Quantcast
Skip to Main Content
Journey to the Savage Planet
Game Reviews

Journey to the Savage Planet

Explore, exploit and expectorate all over a mysterious, psychedelic alien world.

Spiffy Rating Image
Review + Affiliate Policy

Space! The final frontier. Would you believe I’ve never actually seen even a single bit of Star Trek-related content in my life, outside of a little bit of the first reboot film? I know, I’m pretty pathetic as far as geeks go, but you can’t blame me for being a Star Wars kid and I’m paying the price with the awful Star Wars films that have been released as of late. That’s neither here nor there, in any case, as the important thing is that the love of space and the unknown is still something I’ve got deep within my DNA. That’s why I was so excited to play No Man’s Sky, for instance, and why it was so crushing when it turned out to be…No Man’s Sky.

If procedurally-generated space doesn’t work, can handcrafted space do any better? Journey to the Savage Planet tries to see if that’s the case, and I think it does a great job of proving itself.

via GIPHY

Congratulations on your employment with Kindred Aerospace! You’ve got the once-in-a-lifetime opportunity to contribute to Kindred’s extraterrestrial colonization program, the Pioneer Program. Hopefully that lifetime doesn’t end up being too short, but I wouldn’t worry too much. It’s not like you’ll land on a planet with potentially hostile life forms, after all. It’s definitely not like you’d crash your ship on the way in and also run out of fuel to get home. It’s double-plus especially not like you’ll discover that the planet you land on isn’t entirely uninhabited and does, in fact, have plenty of alien nonsense to check out. Nope. No sir. Just calm days for everyone.

As it turns out, all of the above questionable situations occur simultaneously: you crash-land on a planet with no way off and have to deal with hostile life and potentially dangerous alien construction. In Journey to the Savage Planet, it’s your job to resolve all this with the grace and aplomb of a Kindred employee. That mostly means running around exploiting the local flora and fauna with your boot, your gun and whatever else you can manage to invent in the process. Journey to the Savage Planet is well-served by its humor, which is just Tim and Eric enough without falling into the Rick and Morty trap. If that doesn’t make sense…I guess it’s a little funnier than The Outer Worlds, let’s go with that.

Anyway, we’re not talking about Minecraft here, as Journey has a little more to do with something like Metroid, but the classic resource-collection mechanic is still present and accounted for. You’ll collect goodies to build upgrades, use those to collect further upgrades and so on. The defining feature of the game is its platforming, allowing you to use multiple jumps, consumable bounce pads and a grappling hook to scoot all around the surface of the planet. Additional resources allow you to increase your character’s health, stamina and percentage of tumors to healthy flesh, so it’s worth looking around for those.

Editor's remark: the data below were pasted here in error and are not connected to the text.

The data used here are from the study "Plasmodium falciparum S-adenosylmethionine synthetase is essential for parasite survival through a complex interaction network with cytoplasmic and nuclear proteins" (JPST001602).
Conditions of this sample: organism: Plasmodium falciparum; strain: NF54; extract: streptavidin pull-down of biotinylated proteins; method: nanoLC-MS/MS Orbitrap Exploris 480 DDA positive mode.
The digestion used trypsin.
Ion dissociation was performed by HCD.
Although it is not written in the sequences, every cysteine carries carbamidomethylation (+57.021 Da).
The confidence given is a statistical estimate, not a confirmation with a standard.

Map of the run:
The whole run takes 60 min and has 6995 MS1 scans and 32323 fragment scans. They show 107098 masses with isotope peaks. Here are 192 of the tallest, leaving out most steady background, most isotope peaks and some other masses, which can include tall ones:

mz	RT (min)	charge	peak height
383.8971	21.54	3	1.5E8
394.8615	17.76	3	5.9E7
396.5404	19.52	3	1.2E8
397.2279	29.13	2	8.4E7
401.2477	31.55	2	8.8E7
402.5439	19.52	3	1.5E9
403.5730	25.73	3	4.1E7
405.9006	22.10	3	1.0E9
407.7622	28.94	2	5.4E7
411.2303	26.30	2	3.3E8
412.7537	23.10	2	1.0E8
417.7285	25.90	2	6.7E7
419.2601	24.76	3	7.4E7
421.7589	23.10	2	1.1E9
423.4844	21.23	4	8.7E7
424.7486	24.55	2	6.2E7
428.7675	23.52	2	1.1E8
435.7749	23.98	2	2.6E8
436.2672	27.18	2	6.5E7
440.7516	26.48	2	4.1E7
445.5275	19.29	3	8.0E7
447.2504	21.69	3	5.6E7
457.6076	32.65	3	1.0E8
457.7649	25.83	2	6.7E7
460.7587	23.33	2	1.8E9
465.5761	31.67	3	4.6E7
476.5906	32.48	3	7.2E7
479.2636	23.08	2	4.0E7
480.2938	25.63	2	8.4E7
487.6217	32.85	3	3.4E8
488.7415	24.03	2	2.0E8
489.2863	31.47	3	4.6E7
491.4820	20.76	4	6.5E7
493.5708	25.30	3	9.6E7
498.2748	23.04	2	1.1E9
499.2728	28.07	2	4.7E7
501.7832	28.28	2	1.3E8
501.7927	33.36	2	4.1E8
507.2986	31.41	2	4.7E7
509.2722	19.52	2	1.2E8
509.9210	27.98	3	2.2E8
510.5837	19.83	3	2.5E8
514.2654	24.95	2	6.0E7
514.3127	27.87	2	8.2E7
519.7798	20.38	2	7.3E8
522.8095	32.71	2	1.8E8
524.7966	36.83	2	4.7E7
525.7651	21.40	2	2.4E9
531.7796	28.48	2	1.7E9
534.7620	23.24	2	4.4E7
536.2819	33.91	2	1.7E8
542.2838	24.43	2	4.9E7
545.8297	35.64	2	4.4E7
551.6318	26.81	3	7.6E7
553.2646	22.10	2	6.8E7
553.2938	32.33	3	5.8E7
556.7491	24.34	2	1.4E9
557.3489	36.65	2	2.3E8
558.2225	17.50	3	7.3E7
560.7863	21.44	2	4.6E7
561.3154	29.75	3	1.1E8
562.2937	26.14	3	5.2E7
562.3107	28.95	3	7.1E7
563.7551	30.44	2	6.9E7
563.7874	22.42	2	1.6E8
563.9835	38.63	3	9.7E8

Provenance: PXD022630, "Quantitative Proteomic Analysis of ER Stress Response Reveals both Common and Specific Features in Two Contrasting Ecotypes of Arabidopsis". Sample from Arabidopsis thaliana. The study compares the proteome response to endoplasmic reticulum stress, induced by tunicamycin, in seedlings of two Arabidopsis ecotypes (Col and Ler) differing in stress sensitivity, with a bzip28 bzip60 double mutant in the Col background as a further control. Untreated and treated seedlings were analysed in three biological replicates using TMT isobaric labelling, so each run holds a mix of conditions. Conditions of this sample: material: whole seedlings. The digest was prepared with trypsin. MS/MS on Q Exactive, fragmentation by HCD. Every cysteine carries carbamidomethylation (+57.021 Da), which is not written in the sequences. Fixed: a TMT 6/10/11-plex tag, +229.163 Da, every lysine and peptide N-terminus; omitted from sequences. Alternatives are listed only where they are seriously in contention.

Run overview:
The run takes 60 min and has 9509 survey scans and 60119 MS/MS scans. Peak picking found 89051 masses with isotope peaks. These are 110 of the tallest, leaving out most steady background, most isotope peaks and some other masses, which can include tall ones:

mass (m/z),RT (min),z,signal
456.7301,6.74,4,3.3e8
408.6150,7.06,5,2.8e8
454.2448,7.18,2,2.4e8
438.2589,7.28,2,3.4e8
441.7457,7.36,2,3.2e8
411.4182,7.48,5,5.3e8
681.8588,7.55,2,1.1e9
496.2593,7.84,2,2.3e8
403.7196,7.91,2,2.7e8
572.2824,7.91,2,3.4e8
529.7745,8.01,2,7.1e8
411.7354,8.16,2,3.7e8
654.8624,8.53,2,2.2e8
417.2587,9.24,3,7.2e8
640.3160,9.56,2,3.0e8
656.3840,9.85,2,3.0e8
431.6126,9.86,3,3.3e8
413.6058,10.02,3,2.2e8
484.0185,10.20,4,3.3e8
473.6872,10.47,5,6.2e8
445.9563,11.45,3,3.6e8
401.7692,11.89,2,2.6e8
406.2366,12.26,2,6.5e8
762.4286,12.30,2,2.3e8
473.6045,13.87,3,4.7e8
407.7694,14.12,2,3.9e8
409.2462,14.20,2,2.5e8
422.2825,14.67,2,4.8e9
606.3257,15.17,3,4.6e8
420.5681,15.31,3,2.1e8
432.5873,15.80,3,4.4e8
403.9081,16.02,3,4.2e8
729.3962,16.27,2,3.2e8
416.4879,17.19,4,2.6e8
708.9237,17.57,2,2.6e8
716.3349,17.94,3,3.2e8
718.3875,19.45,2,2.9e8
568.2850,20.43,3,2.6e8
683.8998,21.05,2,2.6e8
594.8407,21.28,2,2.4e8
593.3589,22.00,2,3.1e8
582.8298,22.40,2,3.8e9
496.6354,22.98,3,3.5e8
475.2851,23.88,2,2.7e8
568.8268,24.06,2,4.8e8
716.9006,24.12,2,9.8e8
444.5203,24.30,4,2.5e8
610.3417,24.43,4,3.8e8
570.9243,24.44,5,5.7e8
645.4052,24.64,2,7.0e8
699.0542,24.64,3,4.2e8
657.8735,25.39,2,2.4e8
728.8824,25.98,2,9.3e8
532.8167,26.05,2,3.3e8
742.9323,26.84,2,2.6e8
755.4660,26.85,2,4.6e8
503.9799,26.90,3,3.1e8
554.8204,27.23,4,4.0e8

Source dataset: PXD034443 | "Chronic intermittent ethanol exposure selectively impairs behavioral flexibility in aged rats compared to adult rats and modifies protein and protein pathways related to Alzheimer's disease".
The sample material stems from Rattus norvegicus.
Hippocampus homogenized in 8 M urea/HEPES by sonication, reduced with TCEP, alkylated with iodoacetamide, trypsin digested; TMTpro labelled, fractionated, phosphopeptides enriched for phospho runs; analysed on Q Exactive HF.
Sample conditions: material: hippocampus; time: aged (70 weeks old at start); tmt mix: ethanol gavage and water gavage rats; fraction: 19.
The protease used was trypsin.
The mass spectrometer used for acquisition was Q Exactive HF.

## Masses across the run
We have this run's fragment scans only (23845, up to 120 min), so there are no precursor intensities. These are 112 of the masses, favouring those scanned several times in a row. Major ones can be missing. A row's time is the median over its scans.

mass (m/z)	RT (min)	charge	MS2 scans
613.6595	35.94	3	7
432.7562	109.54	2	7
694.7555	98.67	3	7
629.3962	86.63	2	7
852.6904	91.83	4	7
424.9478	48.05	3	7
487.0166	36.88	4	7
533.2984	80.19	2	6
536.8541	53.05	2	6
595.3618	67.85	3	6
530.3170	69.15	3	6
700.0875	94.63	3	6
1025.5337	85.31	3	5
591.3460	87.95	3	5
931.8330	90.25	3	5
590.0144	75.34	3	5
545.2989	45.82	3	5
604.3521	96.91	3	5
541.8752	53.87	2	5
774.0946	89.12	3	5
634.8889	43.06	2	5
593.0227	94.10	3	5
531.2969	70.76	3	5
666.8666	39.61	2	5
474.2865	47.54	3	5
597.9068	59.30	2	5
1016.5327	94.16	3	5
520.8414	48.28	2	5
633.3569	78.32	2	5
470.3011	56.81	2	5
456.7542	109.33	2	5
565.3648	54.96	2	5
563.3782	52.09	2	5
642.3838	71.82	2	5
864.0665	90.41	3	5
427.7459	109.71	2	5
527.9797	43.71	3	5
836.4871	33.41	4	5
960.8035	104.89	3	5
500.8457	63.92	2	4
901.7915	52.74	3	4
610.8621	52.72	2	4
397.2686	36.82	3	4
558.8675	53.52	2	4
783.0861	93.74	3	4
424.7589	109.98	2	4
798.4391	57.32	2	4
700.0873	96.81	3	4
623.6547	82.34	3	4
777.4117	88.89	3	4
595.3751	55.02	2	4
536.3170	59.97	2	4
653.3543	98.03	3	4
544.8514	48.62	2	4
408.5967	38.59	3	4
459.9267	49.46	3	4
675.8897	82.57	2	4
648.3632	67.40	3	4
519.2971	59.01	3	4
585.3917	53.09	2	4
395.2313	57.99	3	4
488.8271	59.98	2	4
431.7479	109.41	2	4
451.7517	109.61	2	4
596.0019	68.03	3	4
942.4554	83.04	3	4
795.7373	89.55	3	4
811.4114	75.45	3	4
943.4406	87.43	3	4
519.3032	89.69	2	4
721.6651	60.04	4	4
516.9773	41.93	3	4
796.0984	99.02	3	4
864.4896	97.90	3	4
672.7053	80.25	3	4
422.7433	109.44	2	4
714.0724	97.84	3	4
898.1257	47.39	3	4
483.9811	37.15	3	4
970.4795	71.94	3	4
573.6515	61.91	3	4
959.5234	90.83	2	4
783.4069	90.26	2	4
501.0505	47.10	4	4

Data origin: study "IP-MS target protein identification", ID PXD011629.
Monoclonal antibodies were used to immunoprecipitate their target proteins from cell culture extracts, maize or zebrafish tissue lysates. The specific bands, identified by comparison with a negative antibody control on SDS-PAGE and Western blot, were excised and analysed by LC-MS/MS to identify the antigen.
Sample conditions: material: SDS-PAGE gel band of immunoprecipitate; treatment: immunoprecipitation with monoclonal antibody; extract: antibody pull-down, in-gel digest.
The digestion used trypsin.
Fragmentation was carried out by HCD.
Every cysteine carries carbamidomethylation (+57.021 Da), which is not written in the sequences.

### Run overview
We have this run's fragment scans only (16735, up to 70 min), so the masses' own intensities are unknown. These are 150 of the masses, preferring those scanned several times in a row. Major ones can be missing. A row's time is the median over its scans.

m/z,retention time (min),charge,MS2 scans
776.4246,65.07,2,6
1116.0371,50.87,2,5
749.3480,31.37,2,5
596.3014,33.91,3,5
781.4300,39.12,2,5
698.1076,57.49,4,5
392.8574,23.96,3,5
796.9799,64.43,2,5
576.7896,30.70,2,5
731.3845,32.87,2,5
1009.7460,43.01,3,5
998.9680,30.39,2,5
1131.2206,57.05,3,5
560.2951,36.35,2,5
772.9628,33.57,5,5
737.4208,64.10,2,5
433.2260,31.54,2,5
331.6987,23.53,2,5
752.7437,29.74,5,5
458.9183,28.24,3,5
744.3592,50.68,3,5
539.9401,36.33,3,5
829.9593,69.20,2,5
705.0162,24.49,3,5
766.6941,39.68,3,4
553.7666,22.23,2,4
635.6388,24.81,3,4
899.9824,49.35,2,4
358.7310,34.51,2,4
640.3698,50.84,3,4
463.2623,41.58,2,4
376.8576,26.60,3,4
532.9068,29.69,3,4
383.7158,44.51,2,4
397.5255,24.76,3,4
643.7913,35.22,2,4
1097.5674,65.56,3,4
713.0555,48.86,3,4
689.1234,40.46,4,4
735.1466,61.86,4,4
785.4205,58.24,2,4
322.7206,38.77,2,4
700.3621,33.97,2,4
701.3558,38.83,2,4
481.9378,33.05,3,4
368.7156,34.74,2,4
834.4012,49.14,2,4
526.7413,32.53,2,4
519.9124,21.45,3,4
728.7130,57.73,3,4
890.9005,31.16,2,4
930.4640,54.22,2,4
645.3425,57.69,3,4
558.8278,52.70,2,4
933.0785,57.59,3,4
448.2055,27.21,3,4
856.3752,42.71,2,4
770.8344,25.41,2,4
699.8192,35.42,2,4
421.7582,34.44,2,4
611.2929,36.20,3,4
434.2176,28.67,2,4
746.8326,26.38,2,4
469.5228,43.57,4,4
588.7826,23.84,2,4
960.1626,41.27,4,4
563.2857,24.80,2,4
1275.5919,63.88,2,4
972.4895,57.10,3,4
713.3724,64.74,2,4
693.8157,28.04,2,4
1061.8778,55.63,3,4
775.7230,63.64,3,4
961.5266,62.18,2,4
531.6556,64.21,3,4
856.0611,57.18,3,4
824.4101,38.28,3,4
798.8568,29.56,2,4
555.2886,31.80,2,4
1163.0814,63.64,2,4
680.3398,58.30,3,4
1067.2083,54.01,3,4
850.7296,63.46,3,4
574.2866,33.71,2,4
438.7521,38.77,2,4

When it comes to combat, it’s pretty straightforward shooter fare on the surface, but later enemies develop more interesting attack patterns and require more thought to deal with. Your basic pistol is a surprisingly versatile tool, growing in strength and capacity as you add more upgrades and even developing a unique super-shot attack. There’s also consumable items like a distracting (and delicious) puddle of liqui-food and a glue bomb to hold enemies still. Fighting aliens isn’t the only way you interact with them, of course, as you can use a Metroid Prime-style scanner to learn more about them via humorous descriptions, to say nothing of how you’ll sometimes have to…coerce various fauna to work together to open new paths. It really does feel like you’re learning how to navigate an alien world.

That aspect of things is well-served by Journey to the Savage Planet’s graphics. It really nails that 1970s sci-fi feeling that No Man’s Sky was reaching for, but it does so without feeling quite so empty and soulless. It turns out having actual human beings working on your environment and creature design helps a lot! It also helps quite a bit that Journey runs pretty well on hardware that isn’t necessarily top-of-the-line, so you’ve got a pretty good shot at being able to enjoy it.

Oh, there’s cooperative multiplayer as well, which is a nice touch but doesn’t change the experience much more than streaming it for a friend since only the host actually makes plot progress. Choose your alien-exploring partner carefully.

All that said, Journey to the Savage Planet is ten hours or so worth experiencing. As is often the case with this sort of bite-sized game, I found myself a little disappointed when it ended, though it’s hard to argue with a solid ten hours for thirty bucks these days. If you can deal with the thought of first-person platforming – and I assure you, it’s come quite a long way since the 2000s, don’t be so afraid – then Journey to the Savage Planet is bound to do right by you. Check it out.

About the Author: Cory Galliher